Populism not the answer to European debt crisis Slovakia tells Assembly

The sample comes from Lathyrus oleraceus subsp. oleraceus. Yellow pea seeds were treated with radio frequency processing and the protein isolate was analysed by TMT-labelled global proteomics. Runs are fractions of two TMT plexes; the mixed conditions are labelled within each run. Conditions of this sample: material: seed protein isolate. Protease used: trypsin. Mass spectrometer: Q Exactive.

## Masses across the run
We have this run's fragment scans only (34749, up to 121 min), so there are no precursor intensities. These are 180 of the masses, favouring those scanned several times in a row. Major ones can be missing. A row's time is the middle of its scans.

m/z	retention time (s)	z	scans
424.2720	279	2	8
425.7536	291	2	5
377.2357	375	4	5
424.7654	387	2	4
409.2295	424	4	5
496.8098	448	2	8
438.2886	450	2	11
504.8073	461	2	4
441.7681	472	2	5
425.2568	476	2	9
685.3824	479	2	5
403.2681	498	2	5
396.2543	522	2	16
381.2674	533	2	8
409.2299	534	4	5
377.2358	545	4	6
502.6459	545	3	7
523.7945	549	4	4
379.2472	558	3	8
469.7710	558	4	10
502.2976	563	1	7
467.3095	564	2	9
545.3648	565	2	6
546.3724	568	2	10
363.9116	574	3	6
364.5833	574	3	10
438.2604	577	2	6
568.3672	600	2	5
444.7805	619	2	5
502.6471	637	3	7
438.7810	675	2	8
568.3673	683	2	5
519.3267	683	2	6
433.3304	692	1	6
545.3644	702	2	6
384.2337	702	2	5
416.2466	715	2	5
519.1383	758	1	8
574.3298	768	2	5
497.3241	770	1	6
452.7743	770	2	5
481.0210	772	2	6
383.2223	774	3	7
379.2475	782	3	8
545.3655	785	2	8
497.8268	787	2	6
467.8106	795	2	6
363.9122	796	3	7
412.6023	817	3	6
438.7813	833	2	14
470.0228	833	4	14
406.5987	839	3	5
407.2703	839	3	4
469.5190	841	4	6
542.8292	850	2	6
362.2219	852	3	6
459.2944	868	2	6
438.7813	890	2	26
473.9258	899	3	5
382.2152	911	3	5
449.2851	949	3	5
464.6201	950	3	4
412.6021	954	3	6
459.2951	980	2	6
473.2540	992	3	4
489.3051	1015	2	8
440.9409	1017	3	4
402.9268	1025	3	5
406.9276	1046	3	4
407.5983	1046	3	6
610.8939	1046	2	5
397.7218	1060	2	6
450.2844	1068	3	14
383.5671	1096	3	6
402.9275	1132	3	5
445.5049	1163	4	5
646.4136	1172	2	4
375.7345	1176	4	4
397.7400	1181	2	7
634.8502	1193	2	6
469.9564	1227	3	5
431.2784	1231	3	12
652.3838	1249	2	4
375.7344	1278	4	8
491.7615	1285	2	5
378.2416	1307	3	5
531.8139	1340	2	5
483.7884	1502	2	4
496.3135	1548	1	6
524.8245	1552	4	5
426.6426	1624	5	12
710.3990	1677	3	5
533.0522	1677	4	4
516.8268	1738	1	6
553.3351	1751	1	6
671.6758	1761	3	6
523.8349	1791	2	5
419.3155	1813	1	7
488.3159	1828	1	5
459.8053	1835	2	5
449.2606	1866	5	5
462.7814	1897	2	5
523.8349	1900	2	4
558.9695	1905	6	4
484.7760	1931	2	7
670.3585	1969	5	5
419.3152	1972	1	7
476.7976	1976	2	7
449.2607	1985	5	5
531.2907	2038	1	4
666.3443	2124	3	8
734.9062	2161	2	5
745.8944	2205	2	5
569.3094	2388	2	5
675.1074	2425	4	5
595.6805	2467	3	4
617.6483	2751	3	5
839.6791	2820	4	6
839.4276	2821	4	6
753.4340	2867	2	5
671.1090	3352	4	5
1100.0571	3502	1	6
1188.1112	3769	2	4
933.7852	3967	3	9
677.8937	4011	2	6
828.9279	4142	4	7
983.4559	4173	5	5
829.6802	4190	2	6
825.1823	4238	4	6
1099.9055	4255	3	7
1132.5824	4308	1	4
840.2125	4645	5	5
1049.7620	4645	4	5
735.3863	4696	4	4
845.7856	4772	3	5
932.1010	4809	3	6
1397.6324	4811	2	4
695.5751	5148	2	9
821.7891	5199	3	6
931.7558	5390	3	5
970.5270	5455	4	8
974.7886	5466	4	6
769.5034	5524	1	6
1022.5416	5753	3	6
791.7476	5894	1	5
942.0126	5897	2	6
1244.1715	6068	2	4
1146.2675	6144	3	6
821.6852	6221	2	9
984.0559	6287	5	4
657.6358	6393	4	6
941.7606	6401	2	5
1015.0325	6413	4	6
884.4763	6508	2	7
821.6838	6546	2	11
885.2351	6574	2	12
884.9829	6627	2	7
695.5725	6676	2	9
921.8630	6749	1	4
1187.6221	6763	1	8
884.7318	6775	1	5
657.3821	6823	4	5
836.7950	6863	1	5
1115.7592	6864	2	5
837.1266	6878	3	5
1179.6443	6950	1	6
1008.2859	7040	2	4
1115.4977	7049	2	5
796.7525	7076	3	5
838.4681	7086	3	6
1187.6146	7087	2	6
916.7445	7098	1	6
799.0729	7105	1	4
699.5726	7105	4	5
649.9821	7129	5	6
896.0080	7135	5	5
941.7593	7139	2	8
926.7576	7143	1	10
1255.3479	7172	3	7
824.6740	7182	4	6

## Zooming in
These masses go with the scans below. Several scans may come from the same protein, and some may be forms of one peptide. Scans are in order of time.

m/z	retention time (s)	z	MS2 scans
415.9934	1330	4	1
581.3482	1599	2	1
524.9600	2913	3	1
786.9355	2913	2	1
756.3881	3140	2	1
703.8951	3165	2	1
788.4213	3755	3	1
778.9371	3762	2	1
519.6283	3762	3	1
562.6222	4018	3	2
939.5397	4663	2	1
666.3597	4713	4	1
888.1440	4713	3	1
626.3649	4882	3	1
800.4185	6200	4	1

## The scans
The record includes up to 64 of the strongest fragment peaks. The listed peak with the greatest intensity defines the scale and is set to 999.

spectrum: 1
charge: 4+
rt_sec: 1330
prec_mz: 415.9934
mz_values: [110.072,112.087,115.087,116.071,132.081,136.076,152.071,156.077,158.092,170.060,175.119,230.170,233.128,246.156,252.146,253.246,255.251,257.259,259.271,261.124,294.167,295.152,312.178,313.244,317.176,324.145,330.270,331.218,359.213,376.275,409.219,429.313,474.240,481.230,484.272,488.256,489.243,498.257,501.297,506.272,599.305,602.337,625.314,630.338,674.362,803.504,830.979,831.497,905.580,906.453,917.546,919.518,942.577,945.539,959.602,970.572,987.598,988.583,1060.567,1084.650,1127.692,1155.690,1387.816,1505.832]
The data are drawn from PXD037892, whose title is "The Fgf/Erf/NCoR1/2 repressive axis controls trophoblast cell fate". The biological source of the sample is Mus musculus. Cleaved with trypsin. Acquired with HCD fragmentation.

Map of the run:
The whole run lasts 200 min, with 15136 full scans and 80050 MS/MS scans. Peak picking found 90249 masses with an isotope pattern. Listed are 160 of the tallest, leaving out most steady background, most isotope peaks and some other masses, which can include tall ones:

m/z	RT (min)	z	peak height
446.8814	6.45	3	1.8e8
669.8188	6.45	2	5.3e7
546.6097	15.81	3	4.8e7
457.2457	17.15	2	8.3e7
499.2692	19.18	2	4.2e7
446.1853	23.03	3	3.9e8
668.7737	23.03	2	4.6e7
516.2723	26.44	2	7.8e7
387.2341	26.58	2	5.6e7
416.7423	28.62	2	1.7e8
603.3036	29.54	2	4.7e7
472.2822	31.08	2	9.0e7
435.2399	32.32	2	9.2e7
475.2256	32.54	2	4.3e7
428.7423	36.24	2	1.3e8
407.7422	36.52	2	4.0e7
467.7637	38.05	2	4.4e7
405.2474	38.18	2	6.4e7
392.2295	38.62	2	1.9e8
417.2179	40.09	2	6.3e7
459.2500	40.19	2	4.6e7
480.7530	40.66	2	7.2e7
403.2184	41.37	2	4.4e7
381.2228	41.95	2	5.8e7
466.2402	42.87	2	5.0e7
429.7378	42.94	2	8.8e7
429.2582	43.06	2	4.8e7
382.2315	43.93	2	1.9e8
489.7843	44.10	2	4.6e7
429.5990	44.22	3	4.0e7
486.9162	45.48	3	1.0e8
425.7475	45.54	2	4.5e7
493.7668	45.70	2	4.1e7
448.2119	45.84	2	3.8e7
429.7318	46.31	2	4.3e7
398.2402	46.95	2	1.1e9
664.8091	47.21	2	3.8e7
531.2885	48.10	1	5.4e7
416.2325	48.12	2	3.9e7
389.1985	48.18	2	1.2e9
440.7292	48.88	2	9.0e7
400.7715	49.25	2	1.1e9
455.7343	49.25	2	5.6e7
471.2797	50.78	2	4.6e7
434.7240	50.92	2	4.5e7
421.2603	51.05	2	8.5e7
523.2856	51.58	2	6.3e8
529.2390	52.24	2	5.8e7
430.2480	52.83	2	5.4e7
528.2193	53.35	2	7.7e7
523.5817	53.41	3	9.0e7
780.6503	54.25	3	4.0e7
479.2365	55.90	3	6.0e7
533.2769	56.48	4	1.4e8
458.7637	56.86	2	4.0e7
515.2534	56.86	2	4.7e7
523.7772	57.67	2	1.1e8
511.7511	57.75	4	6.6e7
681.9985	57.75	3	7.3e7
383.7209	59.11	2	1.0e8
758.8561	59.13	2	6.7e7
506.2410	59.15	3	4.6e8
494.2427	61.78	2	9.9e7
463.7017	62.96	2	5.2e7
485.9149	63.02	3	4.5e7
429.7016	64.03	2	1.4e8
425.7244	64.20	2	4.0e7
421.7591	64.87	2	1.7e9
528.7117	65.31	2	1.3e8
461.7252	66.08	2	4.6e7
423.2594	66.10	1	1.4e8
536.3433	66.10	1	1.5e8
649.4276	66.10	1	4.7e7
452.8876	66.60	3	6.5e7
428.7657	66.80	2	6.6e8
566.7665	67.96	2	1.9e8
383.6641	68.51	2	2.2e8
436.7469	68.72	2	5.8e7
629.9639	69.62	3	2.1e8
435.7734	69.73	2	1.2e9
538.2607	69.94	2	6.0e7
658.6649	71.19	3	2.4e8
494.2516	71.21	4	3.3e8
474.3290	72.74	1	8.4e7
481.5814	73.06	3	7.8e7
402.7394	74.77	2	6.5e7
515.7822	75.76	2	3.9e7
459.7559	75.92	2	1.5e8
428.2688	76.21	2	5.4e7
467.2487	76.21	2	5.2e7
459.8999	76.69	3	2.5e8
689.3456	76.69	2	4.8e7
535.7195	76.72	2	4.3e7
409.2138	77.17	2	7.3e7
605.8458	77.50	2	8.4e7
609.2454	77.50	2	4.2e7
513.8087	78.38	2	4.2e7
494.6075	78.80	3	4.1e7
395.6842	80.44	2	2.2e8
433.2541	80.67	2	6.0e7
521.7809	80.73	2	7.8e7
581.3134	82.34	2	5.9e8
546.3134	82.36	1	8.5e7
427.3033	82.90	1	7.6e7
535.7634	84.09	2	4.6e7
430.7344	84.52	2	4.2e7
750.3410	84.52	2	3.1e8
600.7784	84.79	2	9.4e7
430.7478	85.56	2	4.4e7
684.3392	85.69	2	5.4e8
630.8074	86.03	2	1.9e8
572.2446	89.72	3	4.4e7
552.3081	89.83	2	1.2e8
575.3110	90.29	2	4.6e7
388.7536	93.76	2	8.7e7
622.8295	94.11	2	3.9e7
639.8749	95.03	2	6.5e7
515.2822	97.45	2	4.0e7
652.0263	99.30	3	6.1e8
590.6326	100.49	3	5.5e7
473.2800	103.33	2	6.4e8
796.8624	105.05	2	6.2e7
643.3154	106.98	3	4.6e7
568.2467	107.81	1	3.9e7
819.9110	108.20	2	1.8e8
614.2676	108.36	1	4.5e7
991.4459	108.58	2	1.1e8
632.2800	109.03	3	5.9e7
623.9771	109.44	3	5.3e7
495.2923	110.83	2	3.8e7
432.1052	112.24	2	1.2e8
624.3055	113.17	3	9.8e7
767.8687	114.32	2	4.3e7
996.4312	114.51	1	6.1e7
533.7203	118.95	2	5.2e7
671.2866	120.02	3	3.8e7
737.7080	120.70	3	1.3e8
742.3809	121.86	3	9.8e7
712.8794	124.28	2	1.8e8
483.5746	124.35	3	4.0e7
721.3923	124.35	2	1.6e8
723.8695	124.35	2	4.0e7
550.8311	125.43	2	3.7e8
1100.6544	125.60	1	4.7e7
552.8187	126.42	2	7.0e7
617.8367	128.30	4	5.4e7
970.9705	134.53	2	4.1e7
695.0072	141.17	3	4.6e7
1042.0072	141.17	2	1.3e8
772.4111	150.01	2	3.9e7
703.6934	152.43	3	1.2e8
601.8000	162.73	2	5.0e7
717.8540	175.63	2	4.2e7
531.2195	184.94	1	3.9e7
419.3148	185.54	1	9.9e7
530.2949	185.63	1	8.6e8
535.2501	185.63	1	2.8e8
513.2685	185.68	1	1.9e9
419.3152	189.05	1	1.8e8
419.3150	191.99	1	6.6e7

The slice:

24 September 2011Nationalist or populist policies are not the answer to the debt crisis engulfing many European countries, Slovakia’s Prime Minister told the United Nations today, urging governments on the continent to ensure their actions do not jeopardize the cause of greater European integration. Iveta Radicová told the General Assembly’s annual general debate that the recent financial crisis and the problems of the banking sector in particular demonstrated “that the Eurozone was not prepared for a crisis.”Seventeen countries, including Slovakia, are formal members of the Eurozone. But several of these nations have large external debts and some commentators have suggested they may have to stop using the euro and return to their former currencies.“We need courage in the Eurozone to return back to the old principles which are necessary for successful international cooperation and integration,” Ms. Radicová said. “We need stricter European and national fiscal rules… We need new rules for careful management of the financial sector.”But above all, Ms. Radicová stressed, “we have to be honest to our citizens, because we have to be very careful that the answer for forcing technical solutions of the debt crisis would not be the escalation of nationalism and populism.“There is a chance that we will save the Eurozone economically, but at the same time we must minimize the risk of losing the project of European integration politically and devalue it in the eyes of our voters.”Ms. Radicová and Secretary-General Ban Ki-moon also held a meeting today on the margins on the General Assembly, with the two officials discussing the global economic situation, sustainable development and the situation in Cyprus.